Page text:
R A M A L L A H, West Bank, June 30, 2002 -- At first glance, the home life of the Awartani family seems pretty perfect.
There is father, Dr. Marwan Awartani, playing chess is one corner of the living room with his teenage son Omar. Mom, Rim Awartani, is curled up in front of the coffee table, playing cards with her 19-year-old daughter Nur. And in the other corner, the oldest son Maher — just back from his first year at Cornell University in New York State, is playing video games with the youngest boy, Salaam.
Salaam means "peace," a thing the whole family longs for.
Home Becomes Prison
But the fact is that their comfortable, well-appointed home has become a prison.
In the space of a few days, the Israeli Army has re-occupied the whole of the West Bank and sent its tanks and armored personnel carriers into every major Palestinian city except Jericho. It has imposed a 24-hour curfew on the cities, and sealed off outlying towns and villages.
That means that almost two million Palestinians in the West Bank are cooped up in their houses, forbidden to move.
Called "Operation Determined Path," the occupation is intended to root out suicide bombers and Palestinian militants on the army's wanted list.
There is no time limit on this operation. It is a violation of the Oslo Accords, a 1993 agreement between Palestinians and Israel, but the Oslo Accords are dead, as far as Israel's hard-line prime minister, Ariel Sharon, is concerned. And anyway, he knows he now has the complete support of President Bush.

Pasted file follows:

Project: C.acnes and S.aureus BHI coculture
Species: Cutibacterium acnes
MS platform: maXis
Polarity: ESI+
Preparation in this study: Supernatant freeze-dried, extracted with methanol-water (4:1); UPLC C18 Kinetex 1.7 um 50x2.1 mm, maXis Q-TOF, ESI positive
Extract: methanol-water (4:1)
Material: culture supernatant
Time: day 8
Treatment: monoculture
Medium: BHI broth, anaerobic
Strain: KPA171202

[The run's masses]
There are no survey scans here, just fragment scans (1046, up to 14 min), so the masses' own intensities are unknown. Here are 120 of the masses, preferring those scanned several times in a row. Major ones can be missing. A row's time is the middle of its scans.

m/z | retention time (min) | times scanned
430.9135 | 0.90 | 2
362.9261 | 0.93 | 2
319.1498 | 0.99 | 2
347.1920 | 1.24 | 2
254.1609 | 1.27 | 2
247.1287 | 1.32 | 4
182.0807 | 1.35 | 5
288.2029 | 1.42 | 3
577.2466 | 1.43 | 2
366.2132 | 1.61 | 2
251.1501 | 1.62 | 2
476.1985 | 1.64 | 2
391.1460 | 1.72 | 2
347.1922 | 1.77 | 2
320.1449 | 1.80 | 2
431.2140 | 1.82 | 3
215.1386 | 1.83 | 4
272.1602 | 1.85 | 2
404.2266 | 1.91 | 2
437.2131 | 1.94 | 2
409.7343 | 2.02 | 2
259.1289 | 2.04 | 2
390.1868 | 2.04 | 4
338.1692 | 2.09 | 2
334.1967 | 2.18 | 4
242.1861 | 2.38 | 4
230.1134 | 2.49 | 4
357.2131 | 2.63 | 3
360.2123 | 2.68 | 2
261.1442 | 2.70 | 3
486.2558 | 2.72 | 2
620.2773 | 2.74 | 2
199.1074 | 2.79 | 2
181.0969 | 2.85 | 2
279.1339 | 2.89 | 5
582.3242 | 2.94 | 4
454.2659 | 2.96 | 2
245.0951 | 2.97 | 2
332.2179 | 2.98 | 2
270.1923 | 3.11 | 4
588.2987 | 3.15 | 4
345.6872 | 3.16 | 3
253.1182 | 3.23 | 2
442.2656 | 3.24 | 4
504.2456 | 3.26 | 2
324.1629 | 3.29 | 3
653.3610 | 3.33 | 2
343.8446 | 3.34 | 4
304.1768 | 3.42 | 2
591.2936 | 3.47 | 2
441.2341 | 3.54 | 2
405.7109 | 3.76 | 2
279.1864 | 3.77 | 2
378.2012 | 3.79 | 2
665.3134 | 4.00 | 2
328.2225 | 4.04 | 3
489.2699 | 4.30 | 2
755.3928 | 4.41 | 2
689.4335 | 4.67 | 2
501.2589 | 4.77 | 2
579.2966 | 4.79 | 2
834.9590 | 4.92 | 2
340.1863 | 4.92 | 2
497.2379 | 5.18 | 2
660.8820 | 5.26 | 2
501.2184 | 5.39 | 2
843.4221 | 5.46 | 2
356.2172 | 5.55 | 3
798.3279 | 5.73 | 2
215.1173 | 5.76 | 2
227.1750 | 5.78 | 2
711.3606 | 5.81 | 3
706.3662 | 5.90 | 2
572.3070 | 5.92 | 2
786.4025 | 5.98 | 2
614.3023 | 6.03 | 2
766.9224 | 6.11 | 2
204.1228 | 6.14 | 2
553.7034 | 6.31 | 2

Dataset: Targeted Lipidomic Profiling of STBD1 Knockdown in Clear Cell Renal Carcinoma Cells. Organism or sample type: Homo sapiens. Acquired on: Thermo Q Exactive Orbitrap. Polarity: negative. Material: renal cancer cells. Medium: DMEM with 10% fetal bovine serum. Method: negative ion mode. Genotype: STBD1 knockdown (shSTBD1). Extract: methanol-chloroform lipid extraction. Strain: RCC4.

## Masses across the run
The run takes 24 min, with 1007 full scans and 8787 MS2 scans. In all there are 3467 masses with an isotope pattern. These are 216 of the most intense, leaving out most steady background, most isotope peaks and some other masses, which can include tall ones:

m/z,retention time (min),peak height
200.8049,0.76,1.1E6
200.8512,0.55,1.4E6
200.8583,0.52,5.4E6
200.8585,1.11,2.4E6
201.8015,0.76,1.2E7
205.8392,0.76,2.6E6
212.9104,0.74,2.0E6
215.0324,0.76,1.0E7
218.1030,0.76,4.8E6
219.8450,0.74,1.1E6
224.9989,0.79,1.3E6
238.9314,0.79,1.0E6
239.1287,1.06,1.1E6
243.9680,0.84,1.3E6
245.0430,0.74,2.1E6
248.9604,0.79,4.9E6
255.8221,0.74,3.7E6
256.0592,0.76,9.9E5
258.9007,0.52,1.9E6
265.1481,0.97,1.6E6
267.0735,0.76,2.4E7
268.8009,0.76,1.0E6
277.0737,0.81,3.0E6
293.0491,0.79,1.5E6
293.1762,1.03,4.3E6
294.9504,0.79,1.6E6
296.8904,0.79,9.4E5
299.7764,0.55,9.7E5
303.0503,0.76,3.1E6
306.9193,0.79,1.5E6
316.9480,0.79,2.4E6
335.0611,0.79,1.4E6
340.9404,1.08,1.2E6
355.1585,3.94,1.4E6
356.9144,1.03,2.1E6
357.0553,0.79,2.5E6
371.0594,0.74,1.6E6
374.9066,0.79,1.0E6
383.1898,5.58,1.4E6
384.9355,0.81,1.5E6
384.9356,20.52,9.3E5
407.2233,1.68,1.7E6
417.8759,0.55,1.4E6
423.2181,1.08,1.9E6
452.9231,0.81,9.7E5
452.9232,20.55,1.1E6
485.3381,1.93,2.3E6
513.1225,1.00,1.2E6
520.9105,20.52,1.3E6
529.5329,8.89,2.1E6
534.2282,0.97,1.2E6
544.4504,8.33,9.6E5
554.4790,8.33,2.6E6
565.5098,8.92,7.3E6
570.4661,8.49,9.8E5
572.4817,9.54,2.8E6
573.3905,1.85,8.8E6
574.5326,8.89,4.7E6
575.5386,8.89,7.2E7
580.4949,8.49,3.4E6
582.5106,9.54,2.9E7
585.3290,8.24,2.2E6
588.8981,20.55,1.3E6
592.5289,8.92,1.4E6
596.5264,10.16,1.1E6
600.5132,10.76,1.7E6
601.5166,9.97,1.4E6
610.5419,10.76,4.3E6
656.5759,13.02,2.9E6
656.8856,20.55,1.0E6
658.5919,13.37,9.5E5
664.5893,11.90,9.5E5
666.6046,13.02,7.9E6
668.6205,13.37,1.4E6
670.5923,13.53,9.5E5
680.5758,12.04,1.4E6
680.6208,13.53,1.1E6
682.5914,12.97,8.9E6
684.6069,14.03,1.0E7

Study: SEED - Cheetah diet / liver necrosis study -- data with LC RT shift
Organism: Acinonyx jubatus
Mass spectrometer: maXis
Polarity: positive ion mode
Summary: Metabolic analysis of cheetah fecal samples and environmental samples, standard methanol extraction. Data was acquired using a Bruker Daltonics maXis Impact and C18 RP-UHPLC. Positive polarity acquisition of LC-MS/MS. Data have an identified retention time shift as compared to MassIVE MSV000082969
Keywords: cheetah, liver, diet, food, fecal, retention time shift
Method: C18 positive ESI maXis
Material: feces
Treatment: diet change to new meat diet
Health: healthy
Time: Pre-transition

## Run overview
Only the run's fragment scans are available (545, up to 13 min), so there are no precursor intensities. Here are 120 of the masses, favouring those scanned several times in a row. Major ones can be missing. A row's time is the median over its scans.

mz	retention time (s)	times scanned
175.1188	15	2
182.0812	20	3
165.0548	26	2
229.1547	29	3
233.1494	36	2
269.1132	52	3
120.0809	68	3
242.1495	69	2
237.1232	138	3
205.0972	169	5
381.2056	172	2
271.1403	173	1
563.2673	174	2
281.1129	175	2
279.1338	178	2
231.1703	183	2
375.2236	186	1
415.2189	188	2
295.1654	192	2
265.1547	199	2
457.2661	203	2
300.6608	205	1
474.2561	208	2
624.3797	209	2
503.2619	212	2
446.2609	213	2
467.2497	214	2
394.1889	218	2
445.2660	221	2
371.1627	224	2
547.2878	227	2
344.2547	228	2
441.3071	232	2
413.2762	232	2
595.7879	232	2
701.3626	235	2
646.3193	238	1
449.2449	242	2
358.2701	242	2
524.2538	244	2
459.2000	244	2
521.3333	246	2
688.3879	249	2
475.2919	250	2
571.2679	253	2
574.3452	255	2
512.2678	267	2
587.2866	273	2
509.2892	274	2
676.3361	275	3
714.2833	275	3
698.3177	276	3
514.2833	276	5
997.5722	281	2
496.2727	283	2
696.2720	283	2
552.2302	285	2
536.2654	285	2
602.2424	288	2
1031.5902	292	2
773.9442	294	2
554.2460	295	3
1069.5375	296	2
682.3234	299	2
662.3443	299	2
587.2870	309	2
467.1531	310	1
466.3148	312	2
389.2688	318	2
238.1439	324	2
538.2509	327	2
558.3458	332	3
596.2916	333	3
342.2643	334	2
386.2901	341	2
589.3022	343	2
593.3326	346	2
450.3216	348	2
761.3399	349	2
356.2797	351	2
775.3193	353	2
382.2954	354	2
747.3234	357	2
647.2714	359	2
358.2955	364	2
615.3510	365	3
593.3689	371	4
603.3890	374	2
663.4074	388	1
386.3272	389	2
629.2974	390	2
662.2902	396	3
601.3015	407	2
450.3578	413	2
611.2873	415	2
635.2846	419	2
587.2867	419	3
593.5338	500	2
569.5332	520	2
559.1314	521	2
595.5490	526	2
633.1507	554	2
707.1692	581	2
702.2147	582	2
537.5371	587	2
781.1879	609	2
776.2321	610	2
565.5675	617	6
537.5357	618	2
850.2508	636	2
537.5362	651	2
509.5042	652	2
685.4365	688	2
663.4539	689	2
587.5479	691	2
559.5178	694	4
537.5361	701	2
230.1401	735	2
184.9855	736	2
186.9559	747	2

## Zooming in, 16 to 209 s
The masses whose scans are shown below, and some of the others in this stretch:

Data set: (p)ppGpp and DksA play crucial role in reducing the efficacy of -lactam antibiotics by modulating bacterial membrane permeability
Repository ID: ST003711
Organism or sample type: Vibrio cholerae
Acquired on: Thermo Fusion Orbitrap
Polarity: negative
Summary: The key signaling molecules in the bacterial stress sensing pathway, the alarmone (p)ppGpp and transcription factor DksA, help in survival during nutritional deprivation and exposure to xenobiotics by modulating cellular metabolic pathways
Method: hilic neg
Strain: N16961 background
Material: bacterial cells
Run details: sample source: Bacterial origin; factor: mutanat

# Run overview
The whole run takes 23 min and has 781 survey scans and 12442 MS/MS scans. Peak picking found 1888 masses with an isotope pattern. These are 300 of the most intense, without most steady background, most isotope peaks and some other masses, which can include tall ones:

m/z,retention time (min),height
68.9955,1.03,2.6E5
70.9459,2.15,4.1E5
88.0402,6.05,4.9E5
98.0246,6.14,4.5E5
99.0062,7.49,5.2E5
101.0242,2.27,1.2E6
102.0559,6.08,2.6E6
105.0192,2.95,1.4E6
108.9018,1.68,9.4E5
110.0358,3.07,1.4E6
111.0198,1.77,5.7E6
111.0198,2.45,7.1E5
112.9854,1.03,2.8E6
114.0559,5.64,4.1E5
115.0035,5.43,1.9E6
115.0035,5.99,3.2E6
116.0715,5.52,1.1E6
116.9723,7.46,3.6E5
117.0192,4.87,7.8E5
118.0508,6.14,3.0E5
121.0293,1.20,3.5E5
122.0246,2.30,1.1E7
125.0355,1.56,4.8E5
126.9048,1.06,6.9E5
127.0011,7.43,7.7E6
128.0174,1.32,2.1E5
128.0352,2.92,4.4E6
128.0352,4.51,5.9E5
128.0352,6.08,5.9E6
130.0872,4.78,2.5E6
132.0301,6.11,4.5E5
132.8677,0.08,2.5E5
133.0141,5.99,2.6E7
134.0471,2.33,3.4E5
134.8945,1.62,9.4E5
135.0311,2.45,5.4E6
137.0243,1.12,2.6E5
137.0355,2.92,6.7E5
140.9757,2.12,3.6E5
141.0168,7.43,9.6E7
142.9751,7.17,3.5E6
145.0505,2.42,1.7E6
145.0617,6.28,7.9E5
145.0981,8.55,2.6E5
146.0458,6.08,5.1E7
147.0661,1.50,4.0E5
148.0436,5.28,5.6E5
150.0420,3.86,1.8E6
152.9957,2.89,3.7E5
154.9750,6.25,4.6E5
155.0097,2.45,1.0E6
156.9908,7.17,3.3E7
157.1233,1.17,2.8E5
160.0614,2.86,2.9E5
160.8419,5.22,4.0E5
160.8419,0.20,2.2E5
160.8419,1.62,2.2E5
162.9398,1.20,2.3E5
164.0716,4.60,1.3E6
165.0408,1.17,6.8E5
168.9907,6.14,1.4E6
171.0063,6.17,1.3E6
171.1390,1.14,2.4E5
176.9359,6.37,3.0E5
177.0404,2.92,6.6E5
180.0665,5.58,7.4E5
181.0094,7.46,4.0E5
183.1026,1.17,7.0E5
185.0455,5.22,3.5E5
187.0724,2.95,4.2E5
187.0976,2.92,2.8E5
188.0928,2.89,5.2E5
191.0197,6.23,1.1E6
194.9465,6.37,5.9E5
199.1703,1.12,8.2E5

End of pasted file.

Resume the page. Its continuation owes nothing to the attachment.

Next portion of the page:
On both sides of the divide, the joke here is that Sharon actually wrote the president's recent policy speech on the Middle East.
The Awartani's only daughter, Nur, is deeply upset.
"I can't go to my university. I can't go out with my friends. I can't go out with my older brother who is back from the states. I can do nothing," she says, as she paces on a huge treadmill that is now her only form of exercise.
"With such a curfew the assumption is that all Palestinians are evil, every one of them, including my little child," says Dr. Awartani, as Salaam kicks a football around the apartment, something that normally he is not allowed to do.
The Awartanis are educated, charming, hospitable people who manage to produce tea and delicious homemade cakes out of an empty larder for an ABCNEWS team.
They abhor suicide bombing. But they see this occupation and rigid curfew as an incubator for such terrorism.
"Living under these conditions doesn't give security to anyone, including the Israelils," says Dr. Awartani. "This kind of environment enables extremism, in every shape and form."
His oldest son Maher, chimes in: "I think they are creating suicide bombers. They're making walking bombs out of every Palestinian with this repression."
Only twice in the past six days has the Israeli army lifted the curfew in Ramallah. For a few short hours the markets burst to life as people frantically shop for supplies. Watermelons sail through the air as merchants hurriedly unpack their stock. Grapes and peaches and apples are stuffed into plastic bags. Money changes hands — for those who still have the money.
With the curfew, no one can go to work, of course. And even before the re-occupation, the unemployment rate in the West Bank was around 40 percent.
After four hours the curfew comes down and the streets are empty again.
The only vehicles allowed to move, apart from Israeli tanks, jeeps and armored personnel carriers, are ambulances of the Palestinian Red Cross. But that movement is only permitted within the city limits.
According to Dr. Hosam Sharqawi, when an ambulance attempted to come into Ramallah hospital from outside town, the Israeli army stopped it and beat up the medics and the patient.
The occupation of the West Bank was ordered after Palestinian suicide bombers killed 31 Israelis in the space of three days. Israel wants to stop this kind of terror once and for all.
But in the minds of people like the Awartanis, this occupation won't stop the bombers. Rather, it will provide a fertile breeding ground for more.